Lately, I’ve fallen into a bit of a weird situation where ideas for stories I’ve had for years crop up in video games, movies or just actual real life news feeds. On one hand it’s kind of cool to see something I thought I’d made up appear in real life, on the other it’s kind of a bummer because that means I sort of missed my moment. If I’d actually finished Archaic Red before Emperor Trump came to power, it wouldn’t look so inspired by his Dark and Evil reign. It doesn’t matter that I’ve worked on it for over a decade if no one’s seen it before.
In situations like these I think it’s important to take advantage of the zeitgeist or life echoing art or whatever else you want to call it. There’s no such thing as a purely original idea, but everyone has their own point of view and so what if this story has already been told? The same could be said about literally every story ever written, going back hundreds of years. It’s the point of view that matters. It’s the personal spin you put on whatever you’re trying to do that decides if it’s derivative or something new.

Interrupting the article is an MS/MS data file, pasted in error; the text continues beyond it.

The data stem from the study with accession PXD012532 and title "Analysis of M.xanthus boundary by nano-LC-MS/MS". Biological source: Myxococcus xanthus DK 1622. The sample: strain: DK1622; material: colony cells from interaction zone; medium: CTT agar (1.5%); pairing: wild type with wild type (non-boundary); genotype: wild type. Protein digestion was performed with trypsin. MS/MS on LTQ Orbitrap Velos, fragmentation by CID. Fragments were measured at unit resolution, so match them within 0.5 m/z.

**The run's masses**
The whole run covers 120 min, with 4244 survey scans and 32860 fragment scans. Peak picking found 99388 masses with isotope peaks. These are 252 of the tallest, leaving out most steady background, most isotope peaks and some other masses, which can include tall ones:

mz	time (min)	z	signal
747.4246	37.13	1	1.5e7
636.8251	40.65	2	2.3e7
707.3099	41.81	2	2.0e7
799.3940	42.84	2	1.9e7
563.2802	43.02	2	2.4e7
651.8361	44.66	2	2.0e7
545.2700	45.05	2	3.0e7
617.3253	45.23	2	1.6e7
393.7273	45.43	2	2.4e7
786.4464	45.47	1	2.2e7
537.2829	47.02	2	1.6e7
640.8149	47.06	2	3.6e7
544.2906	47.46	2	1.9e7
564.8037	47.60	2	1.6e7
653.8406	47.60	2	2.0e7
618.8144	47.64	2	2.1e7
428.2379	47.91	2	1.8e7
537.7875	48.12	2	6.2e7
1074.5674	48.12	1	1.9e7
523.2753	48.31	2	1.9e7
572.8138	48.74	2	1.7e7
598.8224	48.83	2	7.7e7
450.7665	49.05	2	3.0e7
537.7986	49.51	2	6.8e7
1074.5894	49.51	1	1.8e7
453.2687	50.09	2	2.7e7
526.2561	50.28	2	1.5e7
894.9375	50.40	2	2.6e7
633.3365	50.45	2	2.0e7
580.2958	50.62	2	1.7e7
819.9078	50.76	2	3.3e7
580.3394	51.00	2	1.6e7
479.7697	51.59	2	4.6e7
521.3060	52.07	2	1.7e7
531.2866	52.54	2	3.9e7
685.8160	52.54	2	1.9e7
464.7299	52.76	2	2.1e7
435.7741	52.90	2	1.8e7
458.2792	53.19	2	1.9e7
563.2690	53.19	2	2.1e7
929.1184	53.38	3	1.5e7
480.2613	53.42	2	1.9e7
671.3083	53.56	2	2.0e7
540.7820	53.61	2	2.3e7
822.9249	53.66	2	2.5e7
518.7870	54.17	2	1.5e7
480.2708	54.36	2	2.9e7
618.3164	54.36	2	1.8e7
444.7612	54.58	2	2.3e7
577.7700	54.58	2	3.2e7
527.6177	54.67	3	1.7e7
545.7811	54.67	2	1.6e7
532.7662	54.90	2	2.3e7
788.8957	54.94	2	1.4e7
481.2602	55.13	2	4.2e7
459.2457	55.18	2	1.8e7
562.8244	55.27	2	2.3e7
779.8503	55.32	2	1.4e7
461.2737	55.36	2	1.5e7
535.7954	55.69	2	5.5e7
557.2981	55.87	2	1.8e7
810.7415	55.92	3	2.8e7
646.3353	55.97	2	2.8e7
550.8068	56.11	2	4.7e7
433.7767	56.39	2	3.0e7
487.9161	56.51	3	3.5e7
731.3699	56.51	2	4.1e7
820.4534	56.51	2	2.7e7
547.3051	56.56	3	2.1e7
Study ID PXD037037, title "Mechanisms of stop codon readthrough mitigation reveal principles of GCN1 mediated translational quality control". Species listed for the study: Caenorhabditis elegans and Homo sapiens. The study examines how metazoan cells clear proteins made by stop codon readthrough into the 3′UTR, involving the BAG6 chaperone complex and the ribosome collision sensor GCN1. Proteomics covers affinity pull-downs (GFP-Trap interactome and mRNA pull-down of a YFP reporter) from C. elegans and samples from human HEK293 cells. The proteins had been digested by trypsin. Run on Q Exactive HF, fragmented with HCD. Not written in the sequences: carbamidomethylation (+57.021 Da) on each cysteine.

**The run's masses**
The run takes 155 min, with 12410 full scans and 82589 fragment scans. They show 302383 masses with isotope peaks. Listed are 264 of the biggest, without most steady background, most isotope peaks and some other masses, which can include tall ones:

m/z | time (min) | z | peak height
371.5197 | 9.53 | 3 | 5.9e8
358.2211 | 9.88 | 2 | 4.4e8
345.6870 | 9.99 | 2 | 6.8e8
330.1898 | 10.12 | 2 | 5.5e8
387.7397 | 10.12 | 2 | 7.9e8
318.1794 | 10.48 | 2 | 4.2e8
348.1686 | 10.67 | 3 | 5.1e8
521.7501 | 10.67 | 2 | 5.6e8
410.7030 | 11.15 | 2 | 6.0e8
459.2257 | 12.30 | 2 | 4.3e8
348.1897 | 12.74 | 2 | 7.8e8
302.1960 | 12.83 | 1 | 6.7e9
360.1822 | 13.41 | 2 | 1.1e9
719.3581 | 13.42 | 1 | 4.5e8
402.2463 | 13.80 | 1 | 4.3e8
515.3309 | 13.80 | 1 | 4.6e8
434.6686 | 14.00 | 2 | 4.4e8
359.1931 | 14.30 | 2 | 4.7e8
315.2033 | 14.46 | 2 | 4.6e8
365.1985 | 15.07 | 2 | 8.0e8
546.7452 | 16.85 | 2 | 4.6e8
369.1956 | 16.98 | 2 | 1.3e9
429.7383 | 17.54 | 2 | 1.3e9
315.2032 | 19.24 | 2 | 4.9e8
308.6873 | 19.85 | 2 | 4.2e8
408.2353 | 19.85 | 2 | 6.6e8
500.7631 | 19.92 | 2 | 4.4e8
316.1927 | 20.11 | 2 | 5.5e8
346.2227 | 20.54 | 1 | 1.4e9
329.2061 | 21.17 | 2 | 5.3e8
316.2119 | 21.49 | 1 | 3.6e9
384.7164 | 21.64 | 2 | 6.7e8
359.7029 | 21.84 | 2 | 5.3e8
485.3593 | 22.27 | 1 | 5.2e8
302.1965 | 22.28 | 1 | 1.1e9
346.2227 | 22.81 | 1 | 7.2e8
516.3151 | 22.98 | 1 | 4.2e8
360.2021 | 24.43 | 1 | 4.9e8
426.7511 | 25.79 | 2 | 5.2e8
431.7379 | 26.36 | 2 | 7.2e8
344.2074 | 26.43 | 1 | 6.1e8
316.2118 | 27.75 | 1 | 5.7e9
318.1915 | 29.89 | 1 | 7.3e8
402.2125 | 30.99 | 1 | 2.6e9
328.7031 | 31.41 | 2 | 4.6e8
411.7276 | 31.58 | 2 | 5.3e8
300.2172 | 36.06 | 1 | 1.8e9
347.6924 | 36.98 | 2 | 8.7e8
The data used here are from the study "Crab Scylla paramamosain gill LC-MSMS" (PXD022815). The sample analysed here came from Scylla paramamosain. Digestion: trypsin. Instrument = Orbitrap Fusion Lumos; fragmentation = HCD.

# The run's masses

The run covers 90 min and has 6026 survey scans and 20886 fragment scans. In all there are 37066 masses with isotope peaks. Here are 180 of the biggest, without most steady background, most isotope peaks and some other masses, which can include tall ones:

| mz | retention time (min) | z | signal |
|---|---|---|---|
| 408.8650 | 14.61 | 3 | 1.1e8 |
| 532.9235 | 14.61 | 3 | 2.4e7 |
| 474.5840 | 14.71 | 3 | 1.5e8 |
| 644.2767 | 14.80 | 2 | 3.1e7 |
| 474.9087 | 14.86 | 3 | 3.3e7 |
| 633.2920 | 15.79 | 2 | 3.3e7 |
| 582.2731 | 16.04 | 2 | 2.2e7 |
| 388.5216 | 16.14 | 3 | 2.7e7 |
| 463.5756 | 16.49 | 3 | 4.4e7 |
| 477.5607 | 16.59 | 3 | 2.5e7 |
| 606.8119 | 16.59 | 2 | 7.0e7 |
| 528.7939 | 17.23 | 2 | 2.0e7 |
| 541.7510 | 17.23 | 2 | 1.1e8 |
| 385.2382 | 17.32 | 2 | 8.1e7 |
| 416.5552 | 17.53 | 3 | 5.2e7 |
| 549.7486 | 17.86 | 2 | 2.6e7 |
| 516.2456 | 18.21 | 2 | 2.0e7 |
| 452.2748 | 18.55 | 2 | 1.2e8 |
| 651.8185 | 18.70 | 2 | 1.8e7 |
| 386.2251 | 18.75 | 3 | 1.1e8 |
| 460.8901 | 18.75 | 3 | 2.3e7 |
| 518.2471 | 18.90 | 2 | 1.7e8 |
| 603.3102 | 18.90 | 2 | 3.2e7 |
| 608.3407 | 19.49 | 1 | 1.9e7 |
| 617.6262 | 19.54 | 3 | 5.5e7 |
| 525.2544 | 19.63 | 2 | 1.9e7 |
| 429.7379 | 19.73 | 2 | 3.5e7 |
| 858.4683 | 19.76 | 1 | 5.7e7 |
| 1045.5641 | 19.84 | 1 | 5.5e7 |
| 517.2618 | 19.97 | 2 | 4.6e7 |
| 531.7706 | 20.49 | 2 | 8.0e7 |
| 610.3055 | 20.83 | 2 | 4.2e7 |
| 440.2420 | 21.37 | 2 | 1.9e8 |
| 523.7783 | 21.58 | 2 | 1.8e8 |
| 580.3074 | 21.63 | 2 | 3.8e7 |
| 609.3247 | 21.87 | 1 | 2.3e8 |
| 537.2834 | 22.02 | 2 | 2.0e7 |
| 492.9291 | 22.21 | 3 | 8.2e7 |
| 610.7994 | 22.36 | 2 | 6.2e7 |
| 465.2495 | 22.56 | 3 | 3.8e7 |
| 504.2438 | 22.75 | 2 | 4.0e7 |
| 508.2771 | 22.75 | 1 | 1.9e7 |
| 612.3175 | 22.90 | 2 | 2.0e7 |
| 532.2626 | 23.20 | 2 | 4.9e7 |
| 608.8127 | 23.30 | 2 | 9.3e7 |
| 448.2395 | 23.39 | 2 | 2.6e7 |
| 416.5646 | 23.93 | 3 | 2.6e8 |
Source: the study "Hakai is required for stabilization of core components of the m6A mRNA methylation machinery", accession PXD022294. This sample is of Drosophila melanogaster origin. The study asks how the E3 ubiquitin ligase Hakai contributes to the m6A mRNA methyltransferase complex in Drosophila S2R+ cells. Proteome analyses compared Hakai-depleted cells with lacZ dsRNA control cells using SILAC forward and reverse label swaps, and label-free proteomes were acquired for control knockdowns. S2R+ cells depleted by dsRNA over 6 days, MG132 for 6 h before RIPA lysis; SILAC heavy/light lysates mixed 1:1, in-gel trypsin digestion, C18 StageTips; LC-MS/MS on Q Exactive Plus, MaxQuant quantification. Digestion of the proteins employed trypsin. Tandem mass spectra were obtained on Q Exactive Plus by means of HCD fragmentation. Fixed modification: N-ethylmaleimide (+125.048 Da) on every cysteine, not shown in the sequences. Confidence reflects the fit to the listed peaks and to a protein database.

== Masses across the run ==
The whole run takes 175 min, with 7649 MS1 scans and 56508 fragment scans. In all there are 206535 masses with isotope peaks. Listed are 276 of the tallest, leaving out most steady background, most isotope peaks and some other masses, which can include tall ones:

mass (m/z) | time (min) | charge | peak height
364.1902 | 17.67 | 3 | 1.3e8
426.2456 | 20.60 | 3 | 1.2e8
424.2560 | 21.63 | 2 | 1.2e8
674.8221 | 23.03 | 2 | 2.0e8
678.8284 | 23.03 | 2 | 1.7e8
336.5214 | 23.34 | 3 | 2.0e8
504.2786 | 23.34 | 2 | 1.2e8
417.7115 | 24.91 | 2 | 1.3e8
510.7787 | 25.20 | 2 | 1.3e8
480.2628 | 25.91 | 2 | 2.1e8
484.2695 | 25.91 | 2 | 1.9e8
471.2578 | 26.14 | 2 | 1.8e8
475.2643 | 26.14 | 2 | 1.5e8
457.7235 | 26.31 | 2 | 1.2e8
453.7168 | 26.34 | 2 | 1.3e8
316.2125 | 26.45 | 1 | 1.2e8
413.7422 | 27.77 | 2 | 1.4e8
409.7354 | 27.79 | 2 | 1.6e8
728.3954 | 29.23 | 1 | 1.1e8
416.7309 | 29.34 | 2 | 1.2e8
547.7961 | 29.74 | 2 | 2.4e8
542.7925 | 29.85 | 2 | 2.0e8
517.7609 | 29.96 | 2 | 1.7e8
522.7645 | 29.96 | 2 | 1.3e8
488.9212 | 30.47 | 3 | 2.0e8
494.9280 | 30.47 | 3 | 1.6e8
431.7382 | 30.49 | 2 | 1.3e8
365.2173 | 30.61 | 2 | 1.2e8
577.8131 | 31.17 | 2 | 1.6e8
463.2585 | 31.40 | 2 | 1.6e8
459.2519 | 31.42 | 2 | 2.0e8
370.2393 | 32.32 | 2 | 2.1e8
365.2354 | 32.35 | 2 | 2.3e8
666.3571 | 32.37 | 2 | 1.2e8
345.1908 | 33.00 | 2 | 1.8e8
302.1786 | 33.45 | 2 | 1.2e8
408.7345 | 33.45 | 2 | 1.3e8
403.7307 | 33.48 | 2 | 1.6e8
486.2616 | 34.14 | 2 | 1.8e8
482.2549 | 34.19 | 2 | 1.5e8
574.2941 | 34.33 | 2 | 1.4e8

For about a year now I’ve been working on a sci-fi story that can best be summarised with robot archaeologists. I won’t go into details because I’d actually like to get this thing published at some point, but I can say that it shares some of its premise with the hit video game Horizon Zero Dawn. The settings are vastly different from each other but they handle cultural aspects in a way that resembles how I’ve thought about my own story – how would future generations look at our culture, our treasured belongings, our memes and passive aggressive Facebook posts if they came across it as part of a lost civilisation? If you don’t know what a wrist watch is you may call it a shiny bracelet, an item of religious or ritual importance, a family heirloom to cherish rather than something you got for free for eating too much cereal.
Sometimes coincidences happen and sometimes we’re influenced by stories or events we didn’t expect. This is why it’s important to keep a critical eye on your own work – is this coming from me, or am I magpie-ing aspects that I like from other people and if that’s the case, is this done in a bad way? There’s no room for guilty feelings when it comes to writing and editing, I feel. Guilt kills honesty and we have to be honest.
Or just play Horizon Zero Dawn I guess. It’s pretty great.